Gardening with kidsThe dullest days of winter might seem too early to think about planting a garden, but this is the time of year when seed companies send out catalogues and home gardeners use their enforced time indoors to start laying plans for spring.

Although adult gardeners might go wild with the seed catalogues, planting crops and flowers that need a burdensome amount of care and space to flourish, families with kids can simplify and choose easy-to-grow plants that will stay happily confined to pots on a sunny front step or back deck.

Kids love to watch plants grow, and a thriving beanstalk wound around a trellis will be a source of pleasure and fascination in early summer. June mornings may still be far off, but in the meantime, parents can get their kids started down the gardening path by reading books and online resources, and visiting a major -- and child-friendly -- West Coast garden show.

Simple activities
Weave gardening activities into your family's calendar all year long and kids will get a healthy dose of practical living, nature and science education as well. Keep activities light and fun so kids won't view gardening as a chore, and check out our list of resources (see below) for book and plant lists, planting tips, tools and other information on gardening with kids.

All year: Read a children's gardening book or two with your child to introduce basic gardening ideas and vocabulary. Visit gardening Web sites for kids to get plant and activity ideas.

Winter: Order and look through organic gardening catalogues and choose "easy" seeds (not susceptible to diseases or pests, like to grow in pots and are quick to sprout and flower or fruit). Large plastic or terracotta pots are a good place to start with children as they don't seem as overwhelming and can be easily weeded and harvested. Younger kids may not be interested at all, while older children may want to read about and compare different plant varieties, and choose the best ones for our zone. With elementary-age kids, make a plan: What do you want to grow? How much room and soil depth will you need? Do you have a good place for the pots? When will you need to plant the seeds, and how long will they take to flower?

Winter-spring: Visit garden shows and local children's gardens or P-patches for inspiration -- even in winter, an outdoor garden makes a fine sunny-day outing. Visit the same garden or P-patch several times from late winter through early summer and help your kids observe the changes in the garden's land, plants and overall look. Older kids can sketch the garden or take notes.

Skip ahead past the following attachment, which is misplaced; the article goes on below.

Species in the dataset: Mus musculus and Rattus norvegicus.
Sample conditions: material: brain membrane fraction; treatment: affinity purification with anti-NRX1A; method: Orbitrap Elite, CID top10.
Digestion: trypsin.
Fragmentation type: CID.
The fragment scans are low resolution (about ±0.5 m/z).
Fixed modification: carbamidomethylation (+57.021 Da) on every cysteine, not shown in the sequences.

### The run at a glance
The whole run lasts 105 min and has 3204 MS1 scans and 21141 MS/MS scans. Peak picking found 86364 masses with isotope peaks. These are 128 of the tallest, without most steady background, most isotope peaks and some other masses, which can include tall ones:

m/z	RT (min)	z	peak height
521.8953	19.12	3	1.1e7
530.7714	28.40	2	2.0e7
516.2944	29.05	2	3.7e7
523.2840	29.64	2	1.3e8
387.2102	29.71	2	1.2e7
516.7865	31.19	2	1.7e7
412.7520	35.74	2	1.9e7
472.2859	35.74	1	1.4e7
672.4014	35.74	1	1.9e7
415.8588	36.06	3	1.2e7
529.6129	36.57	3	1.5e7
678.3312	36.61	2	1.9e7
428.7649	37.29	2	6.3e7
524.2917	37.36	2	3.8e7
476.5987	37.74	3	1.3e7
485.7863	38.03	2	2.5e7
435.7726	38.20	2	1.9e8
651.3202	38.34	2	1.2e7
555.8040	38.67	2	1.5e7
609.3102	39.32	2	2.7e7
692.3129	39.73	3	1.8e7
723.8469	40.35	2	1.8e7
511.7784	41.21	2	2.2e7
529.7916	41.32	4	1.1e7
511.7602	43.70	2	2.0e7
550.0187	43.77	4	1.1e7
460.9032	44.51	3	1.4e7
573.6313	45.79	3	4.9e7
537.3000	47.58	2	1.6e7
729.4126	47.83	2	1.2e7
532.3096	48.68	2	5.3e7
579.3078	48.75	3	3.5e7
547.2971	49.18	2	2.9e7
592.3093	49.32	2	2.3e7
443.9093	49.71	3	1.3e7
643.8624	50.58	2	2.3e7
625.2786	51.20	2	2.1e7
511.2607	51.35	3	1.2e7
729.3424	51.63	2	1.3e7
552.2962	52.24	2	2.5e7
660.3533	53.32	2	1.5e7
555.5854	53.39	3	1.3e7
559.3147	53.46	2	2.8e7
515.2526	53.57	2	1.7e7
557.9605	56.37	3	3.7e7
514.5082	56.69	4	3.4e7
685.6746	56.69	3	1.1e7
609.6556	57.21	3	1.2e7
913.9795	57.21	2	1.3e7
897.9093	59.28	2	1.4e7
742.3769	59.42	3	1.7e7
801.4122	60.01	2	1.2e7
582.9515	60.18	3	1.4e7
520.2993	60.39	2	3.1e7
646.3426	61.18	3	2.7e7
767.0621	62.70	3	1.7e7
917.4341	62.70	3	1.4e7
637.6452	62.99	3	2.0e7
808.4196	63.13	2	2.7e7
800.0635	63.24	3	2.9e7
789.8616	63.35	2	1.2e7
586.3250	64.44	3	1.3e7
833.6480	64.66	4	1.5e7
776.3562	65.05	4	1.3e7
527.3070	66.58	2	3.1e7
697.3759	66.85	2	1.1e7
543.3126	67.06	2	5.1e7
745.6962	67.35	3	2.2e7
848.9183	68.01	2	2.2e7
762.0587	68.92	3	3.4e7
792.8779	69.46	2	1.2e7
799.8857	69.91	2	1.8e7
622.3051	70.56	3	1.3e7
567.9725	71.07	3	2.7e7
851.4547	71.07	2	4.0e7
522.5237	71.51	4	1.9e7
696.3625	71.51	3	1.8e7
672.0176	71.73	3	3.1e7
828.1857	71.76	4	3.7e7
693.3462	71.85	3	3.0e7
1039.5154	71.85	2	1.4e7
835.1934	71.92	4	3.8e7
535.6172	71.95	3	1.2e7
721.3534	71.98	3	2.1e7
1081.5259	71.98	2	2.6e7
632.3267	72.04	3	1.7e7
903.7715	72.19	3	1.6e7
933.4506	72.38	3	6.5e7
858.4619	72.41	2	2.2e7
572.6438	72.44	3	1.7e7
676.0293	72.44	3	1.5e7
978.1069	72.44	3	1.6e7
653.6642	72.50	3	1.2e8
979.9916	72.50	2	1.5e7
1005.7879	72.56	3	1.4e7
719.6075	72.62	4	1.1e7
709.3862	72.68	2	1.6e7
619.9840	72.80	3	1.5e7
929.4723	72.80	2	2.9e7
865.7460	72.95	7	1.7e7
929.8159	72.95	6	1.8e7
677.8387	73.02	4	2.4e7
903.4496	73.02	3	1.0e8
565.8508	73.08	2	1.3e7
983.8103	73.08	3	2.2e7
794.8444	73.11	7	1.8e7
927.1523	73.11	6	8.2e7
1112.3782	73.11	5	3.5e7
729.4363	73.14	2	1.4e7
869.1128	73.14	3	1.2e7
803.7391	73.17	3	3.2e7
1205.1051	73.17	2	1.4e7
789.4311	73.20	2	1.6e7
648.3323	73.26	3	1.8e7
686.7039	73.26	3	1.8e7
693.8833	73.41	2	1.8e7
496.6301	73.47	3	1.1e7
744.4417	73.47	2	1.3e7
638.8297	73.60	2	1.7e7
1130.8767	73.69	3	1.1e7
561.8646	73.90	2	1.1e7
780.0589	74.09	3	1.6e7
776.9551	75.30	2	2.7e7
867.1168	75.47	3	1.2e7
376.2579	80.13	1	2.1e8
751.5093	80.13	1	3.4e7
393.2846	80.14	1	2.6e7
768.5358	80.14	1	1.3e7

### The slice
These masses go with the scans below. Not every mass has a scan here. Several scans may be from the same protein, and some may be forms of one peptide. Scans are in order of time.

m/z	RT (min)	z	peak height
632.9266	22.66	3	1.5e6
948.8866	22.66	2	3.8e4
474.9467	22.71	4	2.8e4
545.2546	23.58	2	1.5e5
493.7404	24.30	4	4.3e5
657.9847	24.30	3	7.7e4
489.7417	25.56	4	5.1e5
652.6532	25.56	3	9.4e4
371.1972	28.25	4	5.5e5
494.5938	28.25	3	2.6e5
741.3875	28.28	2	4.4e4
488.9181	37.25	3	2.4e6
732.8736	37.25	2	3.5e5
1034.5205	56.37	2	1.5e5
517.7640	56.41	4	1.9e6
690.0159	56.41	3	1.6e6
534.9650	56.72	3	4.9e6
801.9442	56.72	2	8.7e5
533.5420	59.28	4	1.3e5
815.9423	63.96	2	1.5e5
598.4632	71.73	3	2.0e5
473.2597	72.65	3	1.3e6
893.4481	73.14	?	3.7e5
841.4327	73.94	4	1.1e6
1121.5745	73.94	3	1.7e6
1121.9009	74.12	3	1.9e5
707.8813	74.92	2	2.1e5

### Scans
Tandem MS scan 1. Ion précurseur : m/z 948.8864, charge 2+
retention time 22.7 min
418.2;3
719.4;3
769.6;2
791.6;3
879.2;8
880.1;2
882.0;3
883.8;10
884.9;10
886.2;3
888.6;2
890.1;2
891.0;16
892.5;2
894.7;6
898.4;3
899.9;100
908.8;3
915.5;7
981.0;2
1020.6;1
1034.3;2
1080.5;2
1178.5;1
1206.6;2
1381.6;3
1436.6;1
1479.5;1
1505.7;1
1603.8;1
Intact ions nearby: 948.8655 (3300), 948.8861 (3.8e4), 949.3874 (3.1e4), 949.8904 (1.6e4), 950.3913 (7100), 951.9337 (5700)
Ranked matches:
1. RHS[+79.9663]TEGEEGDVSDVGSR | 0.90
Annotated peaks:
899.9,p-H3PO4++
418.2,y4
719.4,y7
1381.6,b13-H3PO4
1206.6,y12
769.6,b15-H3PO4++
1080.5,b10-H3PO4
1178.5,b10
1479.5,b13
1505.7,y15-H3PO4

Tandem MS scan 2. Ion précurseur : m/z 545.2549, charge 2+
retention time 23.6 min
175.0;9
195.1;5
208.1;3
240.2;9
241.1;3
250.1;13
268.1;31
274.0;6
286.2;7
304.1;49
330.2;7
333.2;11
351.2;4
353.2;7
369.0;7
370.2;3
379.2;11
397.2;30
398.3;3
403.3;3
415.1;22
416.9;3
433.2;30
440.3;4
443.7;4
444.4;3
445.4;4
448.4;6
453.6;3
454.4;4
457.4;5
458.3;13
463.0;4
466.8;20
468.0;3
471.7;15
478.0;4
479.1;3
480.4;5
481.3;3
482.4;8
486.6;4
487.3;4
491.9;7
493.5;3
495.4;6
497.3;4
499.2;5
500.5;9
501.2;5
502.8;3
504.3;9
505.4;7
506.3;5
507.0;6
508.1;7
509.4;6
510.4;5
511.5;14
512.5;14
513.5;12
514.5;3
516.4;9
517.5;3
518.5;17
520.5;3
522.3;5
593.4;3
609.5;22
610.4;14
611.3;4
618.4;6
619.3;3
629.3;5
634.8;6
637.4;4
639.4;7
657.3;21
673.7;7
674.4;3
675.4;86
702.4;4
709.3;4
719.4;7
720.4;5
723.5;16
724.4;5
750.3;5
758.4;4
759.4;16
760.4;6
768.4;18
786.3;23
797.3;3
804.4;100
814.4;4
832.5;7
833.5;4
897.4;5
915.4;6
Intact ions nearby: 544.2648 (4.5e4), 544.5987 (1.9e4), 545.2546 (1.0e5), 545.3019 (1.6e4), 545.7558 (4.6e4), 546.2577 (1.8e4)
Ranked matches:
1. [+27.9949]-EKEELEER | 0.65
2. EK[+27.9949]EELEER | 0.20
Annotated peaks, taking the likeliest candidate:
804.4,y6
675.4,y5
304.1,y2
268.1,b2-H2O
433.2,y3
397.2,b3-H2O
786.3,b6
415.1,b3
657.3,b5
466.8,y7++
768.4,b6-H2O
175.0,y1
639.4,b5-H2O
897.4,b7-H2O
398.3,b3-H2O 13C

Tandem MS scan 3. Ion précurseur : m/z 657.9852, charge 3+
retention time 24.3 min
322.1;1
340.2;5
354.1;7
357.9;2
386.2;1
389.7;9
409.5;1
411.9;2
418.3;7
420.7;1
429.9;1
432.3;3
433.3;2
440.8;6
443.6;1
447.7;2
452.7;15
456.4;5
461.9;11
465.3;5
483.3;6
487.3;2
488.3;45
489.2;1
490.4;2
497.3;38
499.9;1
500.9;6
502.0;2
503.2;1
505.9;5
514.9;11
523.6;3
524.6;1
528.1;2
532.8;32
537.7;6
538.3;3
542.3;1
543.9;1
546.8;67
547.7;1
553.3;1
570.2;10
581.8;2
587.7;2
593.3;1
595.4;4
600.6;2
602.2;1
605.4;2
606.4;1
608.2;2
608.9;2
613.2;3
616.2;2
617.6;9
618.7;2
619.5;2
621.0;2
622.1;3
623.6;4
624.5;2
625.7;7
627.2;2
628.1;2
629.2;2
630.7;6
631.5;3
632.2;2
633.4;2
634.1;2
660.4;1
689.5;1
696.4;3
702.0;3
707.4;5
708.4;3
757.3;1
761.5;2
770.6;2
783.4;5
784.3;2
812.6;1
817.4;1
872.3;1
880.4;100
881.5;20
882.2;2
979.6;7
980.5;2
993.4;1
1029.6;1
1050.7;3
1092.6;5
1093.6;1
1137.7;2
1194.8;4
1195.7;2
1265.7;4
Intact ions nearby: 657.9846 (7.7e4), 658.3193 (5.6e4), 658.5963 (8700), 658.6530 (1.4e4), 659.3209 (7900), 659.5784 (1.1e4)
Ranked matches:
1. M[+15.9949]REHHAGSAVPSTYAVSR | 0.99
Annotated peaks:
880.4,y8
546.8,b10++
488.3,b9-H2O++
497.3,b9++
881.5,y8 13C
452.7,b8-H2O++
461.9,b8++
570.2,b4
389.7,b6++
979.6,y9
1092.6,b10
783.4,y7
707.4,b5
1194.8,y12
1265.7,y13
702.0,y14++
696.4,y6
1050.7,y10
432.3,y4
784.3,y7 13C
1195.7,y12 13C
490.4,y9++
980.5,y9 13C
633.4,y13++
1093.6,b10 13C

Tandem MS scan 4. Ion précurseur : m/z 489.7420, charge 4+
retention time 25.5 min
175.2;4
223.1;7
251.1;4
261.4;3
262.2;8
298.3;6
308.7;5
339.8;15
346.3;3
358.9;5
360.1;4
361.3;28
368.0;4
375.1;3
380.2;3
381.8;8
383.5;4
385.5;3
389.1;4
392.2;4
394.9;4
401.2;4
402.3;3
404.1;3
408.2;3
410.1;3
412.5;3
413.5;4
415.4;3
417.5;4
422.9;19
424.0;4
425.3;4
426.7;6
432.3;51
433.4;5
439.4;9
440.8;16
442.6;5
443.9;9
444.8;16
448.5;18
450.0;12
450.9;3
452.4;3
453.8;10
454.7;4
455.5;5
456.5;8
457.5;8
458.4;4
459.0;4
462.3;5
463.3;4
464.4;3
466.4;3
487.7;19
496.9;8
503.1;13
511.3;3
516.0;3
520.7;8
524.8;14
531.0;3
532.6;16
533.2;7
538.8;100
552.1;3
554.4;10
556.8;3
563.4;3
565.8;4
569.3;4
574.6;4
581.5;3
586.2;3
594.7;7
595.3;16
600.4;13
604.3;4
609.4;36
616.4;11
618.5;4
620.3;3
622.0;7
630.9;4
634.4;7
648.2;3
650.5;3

Mid-late spring: Once the weather warms up in late April or May (depending on the plant), sow seeds directly into prepared pots and then monitor and water the seeds as they grow from seedlings into robust plants. Younger kids may simply want to explore the feel and smell of the potting soil, or roll seeds around in their hands, while elementary-age kids can help fill the pots with soil, read the planting instructions on the packet, space the seeds correctly and water them properly.

Early-Mid Summer: If you make it to the final stage and have grown a healthy bean plant or a pot full of summer flowers, your kids will enjoy the almost smug satisfaction of crunching a fresh-picked haricot vert or assembling a bouquet of flowers they grew themselves. Smaller kids are often more focused on the process rather than the outcome, and reading a story book, taking a P-patch walk or planting a bean seed in a cup may be enough.

Garden go!
February is a particularly good month to get started, as the sprawling, sweet-smelling (and intimidating, depending on the color of your thumbs) Northwest Flower & Garden Show makes its yearly visit to the Washington State Convention and Trade Center in Seattle. Yes, the place is overrun with serious gardeners taking notes in front of the elaborate fantasy display gardens, and you'll find that your baby backpack is more favorably received than your stroller, but you'll also find activities and exhibits for kids that can give you ideas for your own front-step pot garden.